'The ‘wounded woman’ in fiction has always been a troublesome concept. From the glamorisation of nineteenth-century asylum inmates to the belittling of the contemporary memoirist, the ‘woman who cried pain’ is viewed as either enticing and prophetic or narcissistic and dishonest. For the female writer with a mental disorder, the implication that she should not write of her suffering for fear of cliché is overtly damaging. In ‘A grand unified theory of female pain’, Leslie Jamison discusses the importance of the creative expression of pain, and questions whether it is possible to do so while eluding stigma. I will build on Jamison’s considerations by establishing a fictocritical dialogue between writer and critic, suggesting an avoidance of diagnostic discourse and the shifting of narrative focus towards characterisation that encourages resilience, yet refuses to apologise for or suppress pain.'  (Publication abstract)

Publication Details of Only Known VersionEarliest 2 Known Versions of

Works about this Work

Finding (Our) Voices Jen Webb , Donna Lee Brien , Cassandra Atherton , 2018 single work essay
— Appears in: Axon : Creative Explorations , November vol. 8 no. 2 2018;

'This has been a challenging and illuminating issue to edit, and we hope it will be similarly challenging and illuminating to read. The contributions in this issue have been gathered together from various sources including a number of events addressing the themes of this issue. Primarily, these were the Turning Point: Creative Arts and Trauma symposium (University of Canberra, 7 June 2017), and the Narratives of Health and Wellbeing Research Conference (CQUniversity, Noosa campus, 26–27 October 2017). In addition, a series of interviews generated from the ARC-funded project, Understanding Creative Excellence: A Case Study in Poetry (DP130100402) sparked the idea of recruiting more conversations between creative practitioners working in a range of art practices: poetry, prose fiction, film and visual art in particular. Together, these contributions comprise a fascinating, revealing and sometimes provocative collection.'  (Introduction)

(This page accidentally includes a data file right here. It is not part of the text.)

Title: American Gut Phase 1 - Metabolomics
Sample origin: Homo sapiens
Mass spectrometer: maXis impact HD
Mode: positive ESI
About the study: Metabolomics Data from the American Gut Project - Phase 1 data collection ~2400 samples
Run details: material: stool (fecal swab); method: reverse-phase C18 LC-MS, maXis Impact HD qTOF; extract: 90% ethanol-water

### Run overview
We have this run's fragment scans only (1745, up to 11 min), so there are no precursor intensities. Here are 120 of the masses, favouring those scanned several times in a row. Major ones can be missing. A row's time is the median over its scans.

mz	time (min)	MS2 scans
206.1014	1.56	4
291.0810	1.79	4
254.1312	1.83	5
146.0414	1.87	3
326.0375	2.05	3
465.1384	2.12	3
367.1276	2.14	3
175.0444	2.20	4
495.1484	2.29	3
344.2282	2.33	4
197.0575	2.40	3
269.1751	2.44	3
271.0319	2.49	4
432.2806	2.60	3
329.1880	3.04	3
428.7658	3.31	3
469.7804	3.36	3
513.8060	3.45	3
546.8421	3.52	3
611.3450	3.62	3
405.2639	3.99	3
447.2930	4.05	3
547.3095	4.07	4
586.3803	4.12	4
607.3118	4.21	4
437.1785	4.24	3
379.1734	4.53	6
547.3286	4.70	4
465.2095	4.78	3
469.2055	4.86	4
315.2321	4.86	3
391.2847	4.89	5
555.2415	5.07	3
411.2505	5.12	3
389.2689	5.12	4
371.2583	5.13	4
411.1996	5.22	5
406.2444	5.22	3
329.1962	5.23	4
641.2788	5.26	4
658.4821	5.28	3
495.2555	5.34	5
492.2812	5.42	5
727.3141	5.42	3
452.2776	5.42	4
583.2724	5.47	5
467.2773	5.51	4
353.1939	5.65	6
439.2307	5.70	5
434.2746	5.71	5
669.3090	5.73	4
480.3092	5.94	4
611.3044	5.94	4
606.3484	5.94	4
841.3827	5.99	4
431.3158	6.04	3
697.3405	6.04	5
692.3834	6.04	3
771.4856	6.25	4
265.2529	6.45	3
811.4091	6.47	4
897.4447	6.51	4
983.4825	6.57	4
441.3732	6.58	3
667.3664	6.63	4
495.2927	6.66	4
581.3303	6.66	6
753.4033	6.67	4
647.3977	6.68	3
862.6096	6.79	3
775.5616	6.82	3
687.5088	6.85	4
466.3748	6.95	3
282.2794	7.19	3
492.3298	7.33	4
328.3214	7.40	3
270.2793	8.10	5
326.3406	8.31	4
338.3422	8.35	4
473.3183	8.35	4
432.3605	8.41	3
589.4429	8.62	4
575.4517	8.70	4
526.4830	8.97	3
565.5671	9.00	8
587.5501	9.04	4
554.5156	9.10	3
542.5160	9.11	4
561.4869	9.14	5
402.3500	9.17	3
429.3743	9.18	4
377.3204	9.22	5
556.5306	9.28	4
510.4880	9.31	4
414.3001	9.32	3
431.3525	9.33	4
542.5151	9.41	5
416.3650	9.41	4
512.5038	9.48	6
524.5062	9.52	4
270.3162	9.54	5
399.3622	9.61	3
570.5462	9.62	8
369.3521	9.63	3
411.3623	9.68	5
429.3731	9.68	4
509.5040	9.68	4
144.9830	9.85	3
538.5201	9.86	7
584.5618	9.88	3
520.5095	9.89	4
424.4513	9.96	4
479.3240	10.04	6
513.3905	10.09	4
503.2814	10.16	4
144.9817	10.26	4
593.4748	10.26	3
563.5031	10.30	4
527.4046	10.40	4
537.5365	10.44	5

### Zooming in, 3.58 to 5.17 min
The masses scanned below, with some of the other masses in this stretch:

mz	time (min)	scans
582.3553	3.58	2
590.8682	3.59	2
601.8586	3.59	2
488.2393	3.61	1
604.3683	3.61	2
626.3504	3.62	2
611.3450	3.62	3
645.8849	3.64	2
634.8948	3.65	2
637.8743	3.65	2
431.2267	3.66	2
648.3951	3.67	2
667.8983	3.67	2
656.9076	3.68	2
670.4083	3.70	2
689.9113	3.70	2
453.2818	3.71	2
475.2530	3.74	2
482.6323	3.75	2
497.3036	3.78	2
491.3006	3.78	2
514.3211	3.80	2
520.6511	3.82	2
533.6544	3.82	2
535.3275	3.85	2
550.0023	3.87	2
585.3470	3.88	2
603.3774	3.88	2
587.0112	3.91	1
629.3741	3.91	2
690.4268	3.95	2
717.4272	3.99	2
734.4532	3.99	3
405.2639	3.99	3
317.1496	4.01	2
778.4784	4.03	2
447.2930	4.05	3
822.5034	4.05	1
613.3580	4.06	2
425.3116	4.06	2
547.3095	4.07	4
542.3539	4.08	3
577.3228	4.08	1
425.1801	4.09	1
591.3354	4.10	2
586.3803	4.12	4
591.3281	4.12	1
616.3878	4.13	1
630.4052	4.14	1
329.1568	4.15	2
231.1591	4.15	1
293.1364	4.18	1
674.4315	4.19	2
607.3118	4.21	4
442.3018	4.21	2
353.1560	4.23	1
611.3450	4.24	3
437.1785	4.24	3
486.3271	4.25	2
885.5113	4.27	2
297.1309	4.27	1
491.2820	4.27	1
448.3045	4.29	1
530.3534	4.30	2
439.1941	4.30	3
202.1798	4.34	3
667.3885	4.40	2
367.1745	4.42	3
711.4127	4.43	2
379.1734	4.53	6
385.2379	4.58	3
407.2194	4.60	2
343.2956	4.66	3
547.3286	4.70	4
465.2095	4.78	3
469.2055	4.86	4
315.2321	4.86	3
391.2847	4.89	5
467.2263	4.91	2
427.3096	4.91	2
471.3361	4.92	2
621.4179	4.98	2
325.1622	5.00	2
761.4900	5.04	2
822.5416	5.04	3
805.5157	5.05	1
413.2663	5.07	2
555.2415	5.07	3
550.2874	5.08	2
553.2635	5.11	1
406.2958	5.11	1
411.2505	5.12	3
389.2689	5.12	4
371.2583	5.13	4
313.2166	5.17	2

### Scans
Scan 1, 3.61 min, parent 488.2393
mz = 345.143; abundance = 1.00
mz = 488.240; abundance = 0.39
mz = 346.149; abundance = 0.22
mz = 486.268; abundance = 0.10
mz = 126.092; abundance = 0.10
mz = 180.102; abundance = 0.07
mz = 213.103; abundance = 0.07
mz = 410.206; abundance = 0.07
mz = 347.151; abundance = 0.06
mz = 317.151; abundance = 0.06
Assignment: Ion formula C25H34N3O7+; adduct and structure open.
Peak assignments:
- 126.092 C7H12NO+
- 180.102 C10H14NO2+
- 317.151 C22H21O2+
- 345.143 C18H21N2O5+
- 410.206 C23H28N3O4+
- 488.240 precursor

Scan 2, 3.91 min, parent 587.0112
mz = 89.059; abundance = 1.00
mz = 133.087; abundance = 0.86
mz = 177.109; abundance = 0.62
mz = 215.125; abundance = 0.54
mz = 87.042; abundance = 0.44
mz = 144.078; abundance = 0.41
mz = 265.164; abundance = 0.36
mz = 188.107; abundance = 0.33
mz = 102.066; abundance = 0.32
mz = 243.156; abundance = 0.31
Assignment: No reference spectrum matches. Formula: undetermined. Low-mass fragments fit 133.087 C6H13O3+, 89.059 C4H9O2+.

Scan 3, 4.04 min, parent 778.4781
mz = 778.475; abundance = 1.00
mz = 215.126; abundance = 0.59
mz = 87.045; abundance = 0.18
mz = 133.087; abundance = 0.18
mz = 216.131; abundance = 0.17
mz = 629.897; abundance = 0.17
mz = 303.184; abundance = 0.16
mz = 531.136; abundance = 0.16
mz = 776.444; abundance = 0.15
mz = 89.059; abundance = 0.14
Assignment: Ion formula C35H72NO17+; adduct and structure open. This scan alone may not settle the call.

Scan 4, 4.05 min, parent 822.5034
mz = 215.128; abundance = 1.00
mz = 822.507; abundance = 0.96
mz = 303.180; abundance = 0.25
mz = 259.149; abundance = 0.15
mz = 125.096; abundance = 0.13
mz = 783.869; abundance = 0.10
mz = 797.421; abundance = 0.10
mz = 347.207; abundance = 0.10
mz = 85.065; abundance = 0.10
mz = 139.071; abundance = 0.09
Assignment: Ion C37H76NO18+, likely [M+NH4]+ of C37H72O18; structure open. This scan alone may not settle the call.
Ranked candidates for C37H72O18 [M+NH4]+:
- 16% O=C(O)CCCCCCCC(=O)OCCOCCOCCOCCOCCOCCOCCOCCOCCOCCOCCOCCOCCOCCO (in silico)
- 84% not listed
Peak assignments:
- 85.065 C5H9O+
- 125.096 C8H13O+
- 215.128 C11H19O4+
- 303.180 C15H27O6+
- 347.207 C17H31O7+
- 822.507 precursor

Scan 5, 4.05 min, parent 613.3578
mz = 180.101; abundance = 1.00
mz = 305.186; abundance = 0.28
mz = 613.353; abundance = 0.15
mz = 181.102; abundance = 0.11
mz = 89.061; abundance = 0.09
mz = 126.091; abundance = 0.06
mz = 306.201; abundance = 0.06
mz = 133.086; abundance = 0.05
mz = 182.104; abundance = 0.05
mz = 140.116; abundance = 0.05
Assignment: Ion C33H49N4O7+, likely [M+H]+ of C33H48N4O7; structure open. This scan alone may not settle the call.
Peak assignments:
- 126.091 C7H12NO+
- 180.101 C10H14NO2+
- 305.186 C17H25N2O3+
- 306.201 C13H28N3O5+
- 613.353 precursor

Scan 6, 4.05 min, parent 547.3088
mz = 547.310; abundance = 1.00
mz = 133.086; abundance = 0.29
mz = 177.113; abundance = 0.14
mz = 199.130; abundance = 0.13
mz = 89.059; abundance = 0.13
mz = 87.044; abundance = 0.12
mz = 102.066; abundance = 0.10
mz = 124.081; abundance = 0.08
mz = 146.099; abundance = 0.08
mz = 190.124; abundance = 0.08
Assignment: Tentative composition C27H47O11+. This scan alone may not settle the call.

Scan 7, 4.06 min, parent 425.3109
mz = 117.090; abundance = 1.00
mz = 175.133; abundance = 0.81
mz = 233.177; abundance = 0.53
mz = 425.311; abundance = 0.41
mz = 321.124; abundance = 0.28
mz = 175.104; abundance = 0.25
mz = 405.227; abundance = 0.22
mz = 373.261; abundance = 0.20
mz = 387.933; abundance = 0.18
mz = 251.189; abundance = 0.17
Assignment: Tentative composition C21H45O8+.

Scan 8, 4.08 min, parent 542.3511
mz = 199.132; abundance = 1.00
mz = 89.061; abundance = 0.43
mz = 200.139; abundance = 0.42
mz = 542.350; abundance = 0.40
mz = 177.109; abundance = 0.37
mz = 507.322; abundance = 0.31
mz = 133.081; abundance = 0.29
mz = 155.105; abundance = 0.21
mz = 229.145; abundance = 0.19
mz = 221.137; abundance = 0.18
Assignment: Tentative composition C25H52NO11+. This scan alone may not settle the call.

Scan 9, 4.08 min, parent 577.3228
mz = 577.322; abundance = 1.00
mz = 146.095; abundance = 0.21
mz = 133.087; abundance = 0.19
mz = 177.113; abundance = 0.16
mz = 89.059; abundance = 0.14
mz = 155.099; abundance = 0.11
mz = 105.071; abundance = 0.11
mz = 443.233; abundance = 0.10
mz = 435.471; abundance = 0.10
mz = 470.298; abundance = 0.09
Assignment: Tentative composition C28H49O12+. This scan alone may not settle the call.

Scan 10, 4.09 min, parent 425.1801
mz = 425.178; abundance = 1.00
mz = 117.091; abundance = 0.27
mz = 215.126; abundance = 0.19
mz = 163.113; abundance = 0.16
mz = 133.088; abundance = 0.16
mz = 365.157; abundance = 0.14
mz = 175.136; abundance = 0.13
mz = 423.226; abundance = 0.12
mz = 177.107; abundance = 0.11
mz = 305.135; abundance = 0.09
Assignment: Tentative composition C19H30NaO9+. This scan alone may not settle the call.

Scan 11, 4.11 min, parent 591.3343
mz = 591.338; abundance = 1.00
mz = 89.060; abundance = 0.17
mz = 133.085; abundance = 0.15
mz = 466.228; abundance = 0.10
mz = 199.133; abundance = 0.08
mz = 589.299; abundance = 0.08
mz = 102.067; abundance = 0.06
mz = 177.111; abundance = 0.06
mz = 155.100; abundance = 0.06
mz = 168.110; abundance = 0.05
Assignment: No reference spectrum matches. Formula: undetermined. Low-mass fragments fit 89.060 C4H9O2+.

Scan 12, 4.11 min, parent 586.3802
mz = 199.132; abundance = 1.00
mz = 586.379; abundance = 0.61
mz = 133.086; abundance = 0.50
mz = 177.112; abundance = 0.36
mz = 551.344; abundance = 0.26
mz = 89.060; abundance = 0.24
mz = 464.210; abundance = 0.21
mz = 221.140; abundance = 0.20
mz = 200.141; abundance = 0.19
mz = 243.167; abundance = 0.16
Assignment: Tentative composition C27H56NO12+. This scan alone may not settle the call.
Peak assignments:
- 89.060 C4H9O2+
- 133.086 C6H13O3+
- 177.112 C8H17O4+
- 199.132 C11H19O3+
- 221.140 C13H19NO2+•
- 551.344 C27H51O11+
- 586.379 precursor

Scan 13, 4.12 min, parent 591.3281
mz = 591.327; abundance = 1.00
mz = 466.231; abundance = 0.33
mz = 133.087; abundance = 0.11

Finding (Our) Voices Jen Webb , Donna Lee Brien , Cassandra Atherton , 2018 single work essay
— Appears in: Axon : Creative Explorations , November vol. 8 no. 2 2018;

'This has been a challenging and illuminating issue to edit, and we hope it will be similarly challenging and illuminating to read. The contributions in this issue have been gathered together from various sources including a number of events addressing the themes of this issue. Primarily, these were the Turning Point: Creative Arts and Trauma symposium (University of Canberra, 7 June 2017), and the Narratives of Health and Wellbeing Research Conference (CQUniversity, Noosa campus, 26–27 October 2017). In addition, a series of interviews generated from the ARC-funded project, Understanding Creative Excellence: A Case Study in Poetry (DP130100402) sparked the idea of recruiting more conversations between creative practitioners working in a range of art practices: poetry, prose fiction, film and visual art in particular. Together, these contributions comprise a fascinating, revealing and sometimes provocative collection.'  (Introduction)

Last amended 13 Nov 2018 09:08:48